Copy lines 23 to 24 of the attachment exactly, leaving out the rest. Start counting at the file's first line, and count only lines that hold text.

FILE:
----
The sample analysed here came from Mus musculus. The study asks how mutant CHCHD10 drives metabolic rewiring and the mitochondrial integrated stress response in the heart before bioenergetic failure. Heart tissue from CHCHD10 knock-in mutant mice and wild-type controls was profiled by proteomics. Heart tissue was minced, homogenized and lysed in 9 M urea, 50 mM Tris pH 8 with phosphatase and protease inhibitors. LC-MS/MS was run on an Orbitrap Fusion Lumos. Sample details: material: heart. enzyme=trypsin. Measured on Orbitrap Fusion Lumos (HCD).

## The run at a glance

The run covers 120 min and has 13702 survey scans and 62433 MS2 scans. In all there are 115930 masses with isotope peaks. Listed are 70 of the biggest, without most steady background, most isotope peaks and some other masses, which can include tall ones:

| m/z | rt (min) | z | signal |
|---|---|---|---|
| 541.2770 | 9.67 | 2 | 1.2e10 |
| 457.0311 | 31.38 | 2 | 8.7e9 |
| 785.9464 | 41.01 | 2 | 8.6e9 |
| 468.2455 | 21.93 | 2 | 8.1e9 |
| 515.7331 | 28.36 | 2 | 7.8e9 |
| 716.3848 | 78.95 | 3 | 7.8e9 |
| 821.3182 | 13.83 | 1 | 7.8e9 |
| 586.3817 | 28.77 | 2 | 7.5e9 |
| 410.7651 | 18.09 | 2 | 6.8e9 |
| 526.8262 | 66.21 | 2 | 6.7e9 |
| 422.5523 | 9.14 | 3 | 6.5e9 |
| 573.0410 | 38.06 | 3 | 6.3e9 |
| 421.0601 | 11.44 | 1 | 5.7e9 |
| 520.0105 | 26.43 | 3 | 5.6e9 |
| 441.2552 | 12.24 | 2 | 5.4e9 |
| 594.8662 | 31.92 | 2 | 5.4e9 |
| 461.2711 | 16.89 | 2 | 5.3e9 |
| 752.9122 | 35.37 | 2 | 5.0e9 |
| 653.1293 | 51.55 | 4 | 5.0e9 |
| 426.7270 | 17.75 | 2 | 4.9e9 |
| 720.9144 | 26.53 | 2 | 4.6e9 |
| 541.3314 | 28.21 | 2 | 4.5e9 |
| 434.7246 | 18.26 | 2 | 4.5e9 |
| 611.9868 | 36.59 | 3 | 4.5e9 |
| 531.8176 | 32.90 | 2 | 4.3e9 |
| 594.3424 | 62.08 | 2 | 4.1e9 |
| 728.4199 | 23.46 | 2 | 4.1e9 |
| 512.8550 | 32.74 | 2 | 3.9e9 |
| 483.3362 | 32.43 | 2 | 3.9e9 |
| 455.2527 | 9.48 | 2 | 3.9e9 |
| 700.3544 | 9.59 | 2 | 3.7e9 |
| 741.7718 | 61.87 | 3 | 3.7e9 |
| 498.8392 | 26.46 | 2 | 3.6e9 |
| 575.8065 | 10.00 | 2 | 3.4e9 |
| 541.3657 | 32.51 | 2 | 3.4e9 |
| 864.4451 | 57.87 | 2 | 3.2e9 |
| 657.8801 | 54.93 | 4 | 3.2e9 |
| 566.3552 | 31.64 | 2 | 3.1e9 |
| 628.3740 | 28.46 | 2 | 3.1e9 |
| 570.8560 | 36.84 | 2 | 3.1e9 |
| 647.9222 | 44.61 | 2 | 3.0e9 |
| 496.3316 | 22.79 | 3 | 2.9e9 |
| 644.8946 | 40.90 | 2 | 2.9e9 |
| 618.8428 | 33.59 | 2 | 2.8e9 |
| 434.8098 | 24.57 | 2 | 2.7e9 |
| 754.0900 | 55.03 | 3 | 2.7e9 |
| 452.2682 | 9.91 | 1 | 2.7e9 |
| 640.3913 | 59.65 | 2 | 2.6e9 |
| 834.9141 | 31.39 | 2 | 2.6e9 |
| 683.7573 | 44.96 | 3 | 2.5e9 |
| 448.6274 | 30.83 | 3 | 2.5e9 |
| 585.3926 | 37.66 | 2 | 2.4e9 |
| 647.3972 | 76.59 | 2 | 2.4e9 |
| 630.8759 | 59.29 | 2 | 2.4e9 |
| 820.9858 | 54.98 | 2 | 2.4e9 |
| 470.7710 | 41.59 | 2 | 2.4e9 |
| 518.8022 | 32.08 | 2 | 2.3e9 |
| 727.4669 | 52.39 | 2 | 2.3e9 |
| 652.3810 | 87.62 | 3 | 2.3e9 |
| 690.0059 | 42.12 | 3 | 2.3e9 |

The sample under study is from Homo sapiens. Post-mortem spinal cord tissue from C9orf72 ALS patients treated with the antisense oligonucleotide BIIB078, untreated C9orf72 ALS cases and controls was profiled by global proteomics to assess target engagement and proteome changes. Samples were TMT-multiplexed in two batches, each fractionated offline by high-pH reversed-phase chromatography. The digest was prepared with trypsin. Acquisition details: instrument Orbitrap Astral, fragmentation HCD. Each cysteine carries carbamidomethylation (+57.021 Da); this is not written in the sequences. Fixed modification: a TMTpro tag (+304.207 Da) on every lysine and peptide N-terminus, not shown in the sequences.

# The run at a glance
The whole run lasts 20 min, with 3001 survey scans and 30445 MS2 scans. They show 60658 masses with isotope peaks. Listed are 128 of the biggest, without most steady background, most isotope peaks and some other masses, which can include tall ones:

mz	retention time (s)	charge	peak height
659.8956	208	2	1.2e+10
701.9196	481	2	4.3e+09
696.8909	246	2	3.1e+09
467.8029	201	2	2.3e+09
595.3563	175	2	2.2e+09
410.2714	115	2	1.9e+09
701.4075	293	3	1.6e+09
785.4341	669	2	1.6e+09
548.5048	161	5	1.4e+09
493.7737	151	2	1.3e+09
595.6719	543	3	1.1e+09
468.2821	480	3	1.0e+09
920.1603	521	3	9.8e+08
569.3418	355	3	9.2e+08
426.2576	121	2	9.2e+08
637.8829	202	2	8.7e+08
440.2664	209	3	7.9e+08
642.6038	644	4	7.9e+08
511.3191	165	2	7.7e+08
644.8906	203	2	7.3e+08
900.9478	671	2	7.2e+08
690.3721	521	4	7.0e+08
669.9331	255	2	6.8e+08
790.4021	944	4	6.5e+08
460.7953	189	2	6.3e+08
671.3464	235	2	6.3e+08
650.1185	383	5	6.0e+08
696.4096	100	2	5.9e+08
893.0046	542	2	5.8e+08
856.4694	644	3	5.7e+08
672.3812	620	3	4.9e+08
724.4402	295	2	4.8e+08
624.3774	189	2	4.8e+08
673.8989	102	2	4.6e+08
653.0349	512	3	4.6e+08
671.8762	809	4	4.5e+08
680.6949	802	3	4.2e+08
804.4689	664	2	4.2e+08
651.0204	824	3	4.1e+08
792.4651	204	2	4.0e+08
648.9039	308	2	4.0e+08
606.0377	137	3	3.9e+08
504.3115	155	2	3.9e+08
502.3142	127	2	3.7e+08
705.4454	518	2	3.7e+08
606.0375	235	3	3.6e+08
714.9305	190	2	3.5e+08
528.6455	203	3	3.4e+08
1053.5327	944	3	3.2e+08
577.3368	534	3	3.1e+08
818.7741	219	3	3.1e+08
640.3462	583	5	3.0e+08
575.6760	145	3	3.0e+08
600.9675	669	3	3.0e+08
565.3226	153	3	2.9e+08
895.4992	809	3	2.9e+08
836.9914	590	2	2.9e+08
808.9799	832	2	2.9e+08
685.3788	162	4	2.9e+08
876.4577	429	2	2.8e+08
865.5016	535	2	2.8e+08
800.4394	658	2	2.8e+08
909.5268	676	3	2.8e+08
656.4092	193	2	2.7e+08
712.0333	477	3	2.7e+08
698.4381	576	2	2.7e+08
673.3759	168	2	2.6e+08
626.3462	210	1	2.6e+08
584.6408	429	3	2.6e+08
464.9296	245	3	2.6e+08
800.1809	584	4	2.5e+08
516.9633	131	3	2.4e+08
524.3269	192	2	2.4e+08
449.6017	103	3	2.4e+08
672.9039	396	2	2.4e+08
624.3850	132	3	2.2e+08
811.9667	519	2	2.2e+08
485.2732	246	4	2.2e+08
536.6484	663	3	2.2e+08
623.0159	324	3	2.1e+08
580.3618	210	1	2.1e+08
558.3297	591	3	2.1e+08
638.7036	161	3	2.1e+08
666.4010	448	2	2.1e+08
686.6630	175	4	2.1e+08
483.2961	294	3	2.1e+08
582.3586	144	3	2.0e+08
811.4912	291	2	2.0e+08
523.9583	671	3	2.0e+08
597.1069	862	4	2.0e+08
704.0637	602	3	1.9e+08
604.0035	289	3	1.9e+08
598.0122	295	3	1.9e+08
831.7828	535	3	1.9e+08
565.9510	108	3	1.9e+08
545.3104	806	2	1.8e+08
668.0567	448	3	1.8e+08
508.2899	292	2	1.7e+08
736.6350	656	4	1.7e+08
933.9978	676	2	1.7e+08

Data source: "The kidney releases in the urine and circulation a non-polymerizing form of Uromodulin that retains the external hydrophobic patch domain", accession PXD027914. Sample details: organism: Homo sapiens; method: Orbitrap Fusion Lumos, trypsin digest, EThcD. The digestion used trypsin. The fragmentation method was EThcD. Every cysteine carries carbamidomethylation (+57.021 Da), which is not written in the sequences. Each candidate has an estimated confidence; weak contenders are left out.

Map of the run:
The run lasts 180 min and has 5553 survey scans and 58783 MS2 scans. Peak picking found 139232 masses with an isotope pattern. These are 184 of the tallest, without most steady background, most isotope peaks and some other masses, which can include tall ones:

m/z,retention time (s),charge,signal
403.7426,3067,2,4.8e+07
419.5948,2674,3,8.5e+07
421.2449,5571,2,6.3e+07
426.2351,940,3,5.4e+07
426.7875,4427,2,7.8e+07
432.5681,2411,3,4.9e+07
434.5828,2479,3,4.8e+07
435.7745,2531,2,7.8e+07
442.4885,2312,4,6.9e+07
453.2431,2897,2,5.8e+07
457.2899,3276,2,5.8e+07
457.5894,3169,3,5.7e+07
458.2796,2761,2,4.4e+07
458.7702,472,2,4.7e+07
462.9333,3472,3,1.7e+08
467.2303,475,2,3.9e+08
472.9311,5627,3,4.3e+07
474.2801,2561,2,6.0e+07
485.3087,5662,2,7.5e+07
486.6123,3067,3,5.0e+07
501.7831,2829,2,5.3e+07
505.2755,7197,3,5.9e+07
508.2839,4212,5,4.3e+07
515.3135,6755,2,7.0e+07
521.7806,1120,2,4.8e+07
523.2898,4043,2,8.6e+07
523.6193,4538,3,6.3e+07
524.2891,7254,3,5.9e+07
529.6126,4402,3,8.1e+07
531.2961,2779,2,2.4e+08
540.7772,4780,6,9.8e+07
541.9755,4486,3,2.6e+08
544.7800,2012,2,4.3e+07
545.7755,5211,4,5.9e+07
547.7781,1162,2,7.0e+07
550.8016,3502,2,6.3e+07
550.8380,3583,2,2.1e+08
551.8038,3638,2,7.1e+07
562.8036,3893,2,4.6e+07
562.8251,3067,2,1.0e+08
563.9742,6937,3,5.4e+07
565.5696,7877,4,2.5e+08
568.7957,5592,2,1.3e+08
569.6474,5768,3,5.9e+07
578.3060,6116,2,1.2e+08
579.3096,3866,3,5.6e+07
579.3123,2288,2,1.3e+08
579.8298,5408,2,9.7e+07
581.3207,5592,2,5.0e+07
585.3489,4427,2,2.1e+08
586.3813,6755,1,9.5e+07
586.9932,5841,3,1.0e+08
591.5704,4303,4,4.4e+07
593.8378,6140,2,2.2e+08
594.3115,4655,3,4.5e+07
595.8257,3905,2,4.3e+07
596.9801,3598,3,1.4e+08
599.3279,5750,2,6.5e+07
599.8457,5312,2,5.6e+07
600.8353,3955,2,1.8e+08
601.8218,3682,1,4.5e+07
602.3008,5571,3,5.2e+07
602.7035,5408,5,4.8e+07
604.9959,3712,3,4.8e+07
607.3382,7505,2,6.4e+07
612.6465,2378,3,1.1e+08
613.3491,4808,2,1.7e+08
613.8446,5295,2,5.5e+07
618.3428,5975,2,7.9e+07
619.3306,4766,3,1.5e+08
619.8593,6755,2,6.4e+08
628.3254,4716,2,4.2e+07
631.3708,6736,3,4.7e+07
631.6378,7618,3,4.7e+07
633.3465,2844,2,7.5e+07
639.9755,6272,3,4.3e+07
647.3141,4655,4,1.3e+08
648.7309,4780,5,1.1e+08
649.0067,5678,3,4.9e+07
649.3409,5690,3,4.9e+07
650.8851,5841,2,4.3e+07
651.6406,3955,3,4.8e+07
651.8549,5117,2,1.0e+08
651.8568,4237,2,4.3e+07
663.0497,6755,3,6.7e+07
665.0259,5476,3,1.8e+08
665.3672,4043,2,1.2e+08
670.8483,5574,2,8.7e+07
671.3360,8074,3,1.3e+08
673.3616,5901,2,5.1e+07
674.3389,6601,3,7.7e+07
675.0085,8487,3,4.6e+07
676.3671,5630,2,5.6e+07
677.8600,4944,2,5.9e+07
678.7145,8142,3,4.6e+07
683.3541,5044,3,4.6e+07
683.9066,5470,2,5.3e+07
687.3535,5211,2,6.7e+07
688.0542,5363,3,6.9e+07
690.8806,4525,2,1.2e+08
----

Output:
| 752.9122 | 35.37 | 2 | 5.0e9 |
| 653.1293 | 51.55 | 4 | 5.0e9 |